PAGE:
Asian stock markets rose Wednesday following surprise weakness in U.S. manufacturing and wrangling in Britain over the country’s departure from the European Union.
Benchmarks in Shanghai, Tokyo and Hong Kong advanced.
The Institute for Supply Management, an association of purchasing managers, said its manufacturing index slid to a 3½-year low of 49.1 last month from July’s 51.2.
Softer global demand, aggravated by the U.S.-Chinese tariff war, appears to be hurting American manufacturers. Public comments from companies surveyed by ISM pointed to economic uncertainty as a drag on their businesses.
“This is perhaps one of the stronger signs that the U.S. is likewise feeling the weight from the ongoing uncertainties alongside the world,” said Jingyi Pan of IG in a report.
In London, Prime Minister Boris Johnson suffered a setback when Parliament agreed to allow his opponents to introduce legislation that would block Britain from leaving the EU without an agreement on terms of their future trade and other relations. Britain is due to withdraw Oct. 31, a deadline the trade bloc’s other members would have to agree to postpone.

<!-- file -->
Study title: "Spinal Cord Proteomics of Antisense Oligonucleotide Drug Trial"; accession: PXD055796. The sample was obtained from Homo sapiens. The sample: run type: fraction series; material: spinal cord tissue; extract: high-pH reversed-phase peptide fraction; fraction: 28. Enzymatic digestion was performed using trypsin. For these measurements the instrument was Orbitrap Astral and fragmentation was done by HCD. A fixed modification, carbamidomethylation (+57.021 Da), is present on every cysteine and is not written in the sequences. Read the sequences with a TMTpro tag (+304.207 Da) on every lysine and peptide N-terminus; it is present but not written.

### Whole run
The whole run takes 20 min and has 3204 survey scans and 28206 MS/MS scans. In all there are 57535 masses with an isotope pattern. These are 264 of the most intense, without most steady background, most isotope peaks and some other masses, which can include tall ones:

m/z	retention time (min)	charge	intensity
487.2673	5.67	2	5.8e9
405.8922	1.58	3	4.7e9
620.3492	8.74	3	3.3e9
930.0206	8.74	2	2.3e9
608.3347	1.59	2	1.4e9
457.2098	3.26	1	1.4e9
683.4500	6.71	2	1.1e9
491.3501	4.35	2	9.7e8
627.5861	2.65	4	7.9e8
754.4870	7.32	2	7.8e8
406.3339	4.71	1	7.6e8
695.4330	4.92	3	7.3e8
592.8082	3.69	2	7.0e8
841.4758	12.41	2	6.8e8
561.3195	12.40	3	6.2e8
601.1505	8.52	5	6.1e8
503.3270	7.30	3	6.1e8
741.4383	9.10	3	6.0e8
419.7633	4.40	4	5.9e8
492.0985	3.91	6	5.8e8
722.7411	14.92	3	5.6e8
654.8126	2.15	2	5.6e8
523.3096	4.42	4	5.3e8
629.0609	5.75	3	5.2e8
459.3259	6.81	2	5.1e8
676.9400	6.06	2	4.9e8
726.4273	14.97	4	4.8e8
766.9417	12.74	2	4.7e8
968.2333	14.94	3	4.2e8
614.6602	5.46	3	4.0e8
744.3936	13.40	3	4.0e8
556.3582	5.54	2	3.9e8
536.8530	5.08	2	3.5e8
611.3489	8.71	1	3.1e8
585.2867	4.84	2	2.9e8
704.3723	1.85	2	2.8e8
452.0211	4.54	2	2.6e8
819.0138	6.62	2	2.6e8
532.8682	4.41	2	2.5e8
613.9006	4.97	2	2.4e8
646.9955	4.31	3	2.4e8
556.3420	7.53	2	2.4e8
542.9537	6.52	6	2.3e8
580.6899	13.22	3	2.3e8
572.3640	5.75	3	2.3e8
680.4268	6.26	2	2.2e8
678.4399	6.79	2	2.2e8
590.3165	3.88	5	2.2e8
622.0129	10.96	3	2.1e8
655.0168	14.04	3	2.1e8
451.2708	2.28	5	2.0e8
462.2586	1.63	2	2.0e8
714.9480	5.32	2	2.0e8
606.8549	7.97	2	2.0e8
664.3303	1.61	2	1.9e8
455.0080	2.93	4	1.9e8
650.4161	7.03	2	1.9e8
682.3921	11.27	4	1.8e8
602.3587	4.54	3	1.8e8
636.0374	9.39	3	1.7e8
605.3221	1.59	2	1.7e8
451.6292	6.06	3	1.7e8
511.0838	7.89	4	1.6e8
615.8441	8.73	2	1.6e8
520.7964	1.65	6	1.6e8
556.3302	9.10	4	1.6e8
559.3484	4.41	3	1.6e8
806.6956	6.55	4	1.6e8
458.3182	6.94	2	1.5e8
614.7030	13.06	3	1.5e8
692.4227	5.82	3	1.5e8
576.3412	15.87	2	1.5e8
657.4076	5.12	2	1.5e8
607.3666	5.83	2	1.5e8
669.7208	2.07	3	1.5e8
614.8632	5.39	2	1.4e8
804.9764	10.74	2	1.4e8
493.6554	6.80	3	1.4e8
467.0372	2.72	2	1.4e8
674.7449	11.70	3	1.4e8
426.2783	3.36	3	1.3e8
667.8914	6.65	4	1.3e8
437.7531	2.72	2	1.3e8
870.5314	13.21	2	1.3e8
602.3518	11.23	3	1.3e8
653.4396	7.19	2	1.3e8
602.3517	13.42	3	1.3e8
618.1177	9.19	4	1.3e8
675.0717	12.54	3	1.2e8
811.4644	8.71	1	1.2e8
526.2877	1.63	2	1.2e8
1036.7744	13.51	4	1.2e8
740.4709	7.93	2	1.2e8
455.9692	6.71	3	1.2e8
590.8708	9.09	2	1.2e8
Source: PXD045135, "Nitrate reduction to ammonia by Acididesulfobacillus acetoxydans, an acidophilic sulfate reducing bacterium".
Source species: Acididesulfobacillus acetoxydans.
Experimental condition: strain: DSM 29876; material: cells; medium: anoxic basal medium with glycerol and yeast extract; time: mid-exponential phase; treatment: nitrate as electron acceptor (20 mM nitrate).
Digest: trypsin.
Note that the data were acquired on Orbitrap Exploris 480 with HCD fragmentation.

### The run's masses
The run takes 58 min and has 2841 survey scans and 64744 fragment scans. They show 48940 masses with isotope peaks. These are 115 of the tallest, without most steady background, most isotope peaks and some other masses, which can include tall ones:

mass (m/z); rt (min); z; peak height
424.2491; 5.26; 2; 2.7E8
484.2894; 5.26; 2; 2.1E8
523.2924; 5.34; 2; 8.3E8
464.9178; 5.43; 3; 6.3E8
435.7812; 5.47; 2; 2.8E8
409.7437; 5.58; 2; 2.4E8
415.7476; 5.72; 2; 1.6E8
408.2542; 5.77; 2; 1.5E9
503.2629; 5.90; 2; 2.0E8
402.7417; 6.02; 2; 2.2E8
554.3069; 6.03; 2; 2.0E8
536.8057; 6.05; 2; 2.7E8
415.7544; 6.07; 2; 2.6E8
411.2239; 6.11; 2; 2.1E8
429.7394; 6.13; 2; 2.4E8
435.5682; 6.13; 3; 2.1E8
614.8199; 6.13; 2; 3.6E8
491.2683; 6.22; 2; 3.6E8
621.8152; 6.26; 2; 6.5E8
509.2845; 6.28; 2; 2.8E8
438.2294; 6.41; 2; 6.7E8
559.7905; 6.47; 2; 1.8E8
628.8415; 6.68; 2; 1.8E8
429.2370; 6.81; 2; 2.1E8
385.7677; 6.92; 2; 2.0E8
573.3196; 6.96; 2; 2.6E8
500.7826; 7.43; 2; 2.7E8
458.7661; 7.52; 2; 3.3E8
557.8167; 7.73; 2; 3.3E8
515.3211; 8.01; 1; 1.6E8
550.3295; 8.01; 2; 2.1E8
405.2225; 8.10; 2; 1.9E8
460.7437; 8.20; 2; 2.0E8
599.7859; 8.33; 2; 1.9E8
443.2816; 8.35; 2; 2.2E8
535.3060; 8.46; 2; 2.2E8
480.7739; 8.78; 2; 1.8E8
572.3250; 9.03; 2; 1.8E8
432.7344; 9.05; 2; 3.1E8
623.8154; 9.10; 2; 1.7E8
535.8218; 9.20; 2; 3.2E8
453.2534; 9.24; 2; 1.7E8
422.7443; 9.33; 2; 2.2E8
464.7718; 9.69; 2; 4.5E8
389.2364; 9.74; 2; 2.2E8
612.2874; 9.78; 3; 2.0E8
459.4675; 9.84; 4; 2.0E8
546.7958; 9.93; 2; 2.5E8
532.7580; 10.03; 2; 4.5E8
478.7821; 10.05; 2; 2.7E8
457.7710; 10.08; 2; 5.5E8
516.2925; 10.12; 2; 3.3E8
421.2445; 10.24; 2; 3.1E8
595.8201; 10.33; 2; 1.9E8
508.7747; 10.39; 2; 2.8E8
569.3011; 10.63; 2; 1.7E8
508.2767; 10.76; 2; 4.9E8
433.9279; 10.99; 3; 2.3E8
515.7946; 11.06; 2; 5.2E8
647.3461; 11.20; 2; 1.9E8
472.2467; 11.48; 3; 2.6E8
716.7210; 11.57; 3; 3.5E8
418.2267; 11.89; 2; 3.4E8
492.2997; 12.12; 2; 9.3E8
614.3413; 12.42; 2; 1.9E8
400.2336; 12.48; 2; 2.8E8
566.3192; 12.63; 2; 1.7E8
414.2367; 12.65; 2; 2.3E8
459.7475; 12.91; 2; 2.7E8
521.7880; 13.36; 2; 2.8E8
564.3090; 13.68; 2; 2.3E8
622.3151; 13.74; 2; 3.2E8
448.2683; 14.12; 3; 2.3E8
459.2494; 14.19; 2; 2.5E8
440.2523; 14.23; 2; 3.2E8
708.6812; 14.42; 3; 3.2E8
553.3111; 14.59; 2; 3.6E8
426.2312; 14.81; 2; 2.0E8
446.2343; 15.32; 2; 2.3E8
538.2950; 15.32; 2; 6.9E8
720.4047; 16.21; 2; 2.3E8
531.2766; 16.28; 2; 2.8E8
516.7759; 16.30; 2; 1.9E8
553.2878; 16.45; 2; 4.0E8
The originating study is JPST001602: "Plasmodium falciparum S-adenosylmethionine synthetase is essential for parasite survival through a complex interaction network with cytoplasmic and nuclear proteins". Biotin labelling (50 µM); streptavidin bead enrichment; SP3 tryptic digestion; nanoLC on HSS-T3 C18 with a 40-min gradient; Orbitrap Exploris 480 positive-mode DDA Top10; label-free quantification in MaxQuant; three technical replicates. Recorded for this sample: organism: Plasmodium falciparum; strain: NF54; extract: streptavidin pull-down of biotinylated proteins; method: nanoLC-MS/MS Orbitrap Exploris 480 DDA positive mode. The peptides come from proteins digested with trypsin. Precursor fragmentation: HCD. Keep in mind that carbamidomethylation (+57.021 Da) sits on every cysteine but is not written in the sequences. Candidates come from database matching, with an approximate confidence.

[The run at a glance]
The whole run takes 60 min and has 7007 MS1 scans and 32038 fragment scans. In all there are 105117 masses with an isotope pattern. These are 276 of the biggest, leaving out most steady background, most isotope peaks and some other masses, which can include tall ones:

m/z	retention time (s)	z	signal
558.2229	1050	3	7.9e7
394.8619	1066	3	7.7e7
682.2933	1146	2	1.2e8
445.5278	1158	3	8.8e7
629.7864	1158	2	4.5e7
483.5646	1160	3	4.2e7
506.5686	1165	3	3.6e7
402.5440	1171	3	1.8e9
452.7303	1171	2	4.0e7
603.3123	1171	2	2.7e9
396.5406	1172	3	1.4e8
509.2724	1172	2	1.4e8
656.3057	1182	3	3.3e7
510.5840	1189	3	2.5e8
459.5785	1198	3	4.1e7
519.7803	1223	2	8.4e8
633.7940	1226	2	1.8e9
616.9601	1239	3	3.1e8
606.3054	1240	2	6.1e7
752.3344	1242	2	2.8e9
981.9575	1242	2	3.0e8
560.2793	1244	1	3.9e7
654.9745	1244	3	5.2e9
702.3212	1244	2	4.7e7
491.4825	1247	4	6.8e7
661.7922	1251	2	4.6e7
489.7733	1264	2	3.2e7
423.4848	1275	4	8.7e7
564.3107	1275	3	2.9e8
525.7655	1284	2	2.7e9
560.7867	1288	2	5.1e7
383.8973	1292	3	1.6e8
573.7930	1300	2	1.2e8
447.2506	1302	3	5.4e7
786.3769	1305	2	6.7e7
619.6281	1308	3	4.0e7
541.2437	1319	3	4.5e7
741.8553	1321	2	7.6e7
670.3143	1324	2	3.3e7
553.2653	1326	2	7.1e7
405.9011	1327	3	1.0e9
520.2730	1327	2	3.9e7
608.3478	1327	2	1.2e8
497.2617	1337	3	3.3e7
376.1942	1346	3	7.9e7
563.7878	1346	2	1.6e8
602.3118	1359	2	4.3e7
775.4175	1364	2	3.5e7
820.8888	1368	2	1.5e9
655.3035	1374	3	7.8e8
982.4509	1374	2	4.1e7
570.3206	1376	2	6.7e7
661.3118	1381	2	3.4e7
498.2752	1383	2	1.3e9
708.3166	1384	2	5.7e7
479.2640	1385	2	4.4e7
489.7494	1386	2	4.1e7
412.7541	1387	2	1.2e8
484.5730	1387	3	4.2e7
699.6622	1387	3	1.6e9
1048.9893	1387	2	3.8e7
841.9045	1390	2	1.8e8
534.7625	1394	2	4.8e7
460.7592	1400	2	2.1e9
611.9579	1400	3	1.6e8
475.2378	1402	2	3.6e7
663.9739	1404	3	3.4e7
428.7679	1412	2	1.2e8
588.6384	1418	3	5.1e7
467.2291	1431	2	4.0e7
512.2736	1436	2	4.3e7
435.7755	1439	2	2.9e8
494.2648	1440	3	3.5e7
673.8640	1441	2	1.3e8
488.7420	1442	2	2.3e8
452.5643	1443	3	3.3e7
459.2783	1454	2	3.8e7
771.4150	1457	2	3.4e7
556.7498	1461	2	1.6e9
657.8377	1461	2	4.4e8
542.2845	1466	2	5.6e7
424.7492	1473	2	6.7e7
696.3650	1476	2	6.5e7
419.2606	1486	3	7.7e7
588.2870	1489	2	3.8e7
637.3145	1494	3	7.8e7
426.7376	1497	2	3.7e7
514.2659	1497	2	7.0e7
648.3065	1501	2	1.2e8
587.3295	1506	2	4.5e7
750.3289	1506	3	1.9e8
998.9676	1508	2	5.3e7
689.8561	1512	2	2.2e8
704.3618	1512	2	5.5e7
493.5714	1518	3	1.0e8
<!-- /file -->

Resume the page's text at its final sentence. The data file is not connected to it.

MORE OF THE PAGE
Johnson’s plan to call a new election to reinforce his position “could again induce more volatility,” said Mizuho Bank in a report.
The Shanghai Composite Index rose 0.3% to 2,937.97 and Tokyo’s Nikkei 225 gained 0.2% to 20,671.40. Hong Kong’s Hang Seng advanced 1.3% to 25,854.88.
South Korea’s Kospi gained 0.4% to 1,972.75 while Sydney’s S&P-ASX 200 lost 0.5% to 6,543.00. India’s Sensex opened down 0.3% at 36,456.33.
Markets in Taiwan, New Zealand and Singapore also advanced.
On Tuesday, technology companies drove a slide in U.S. stocks as markets reopened following a holiday weekend and the latest round of tariff hikes by Beijing and Washington on each other’s imports.
The benchmark S&P 500 index dropped 0.7% to 2,906.27. The Dow Jones Industrial Average lost 1.1% to 26,118.02. The Nasdaq composite fell 1.1% to 7,874.16.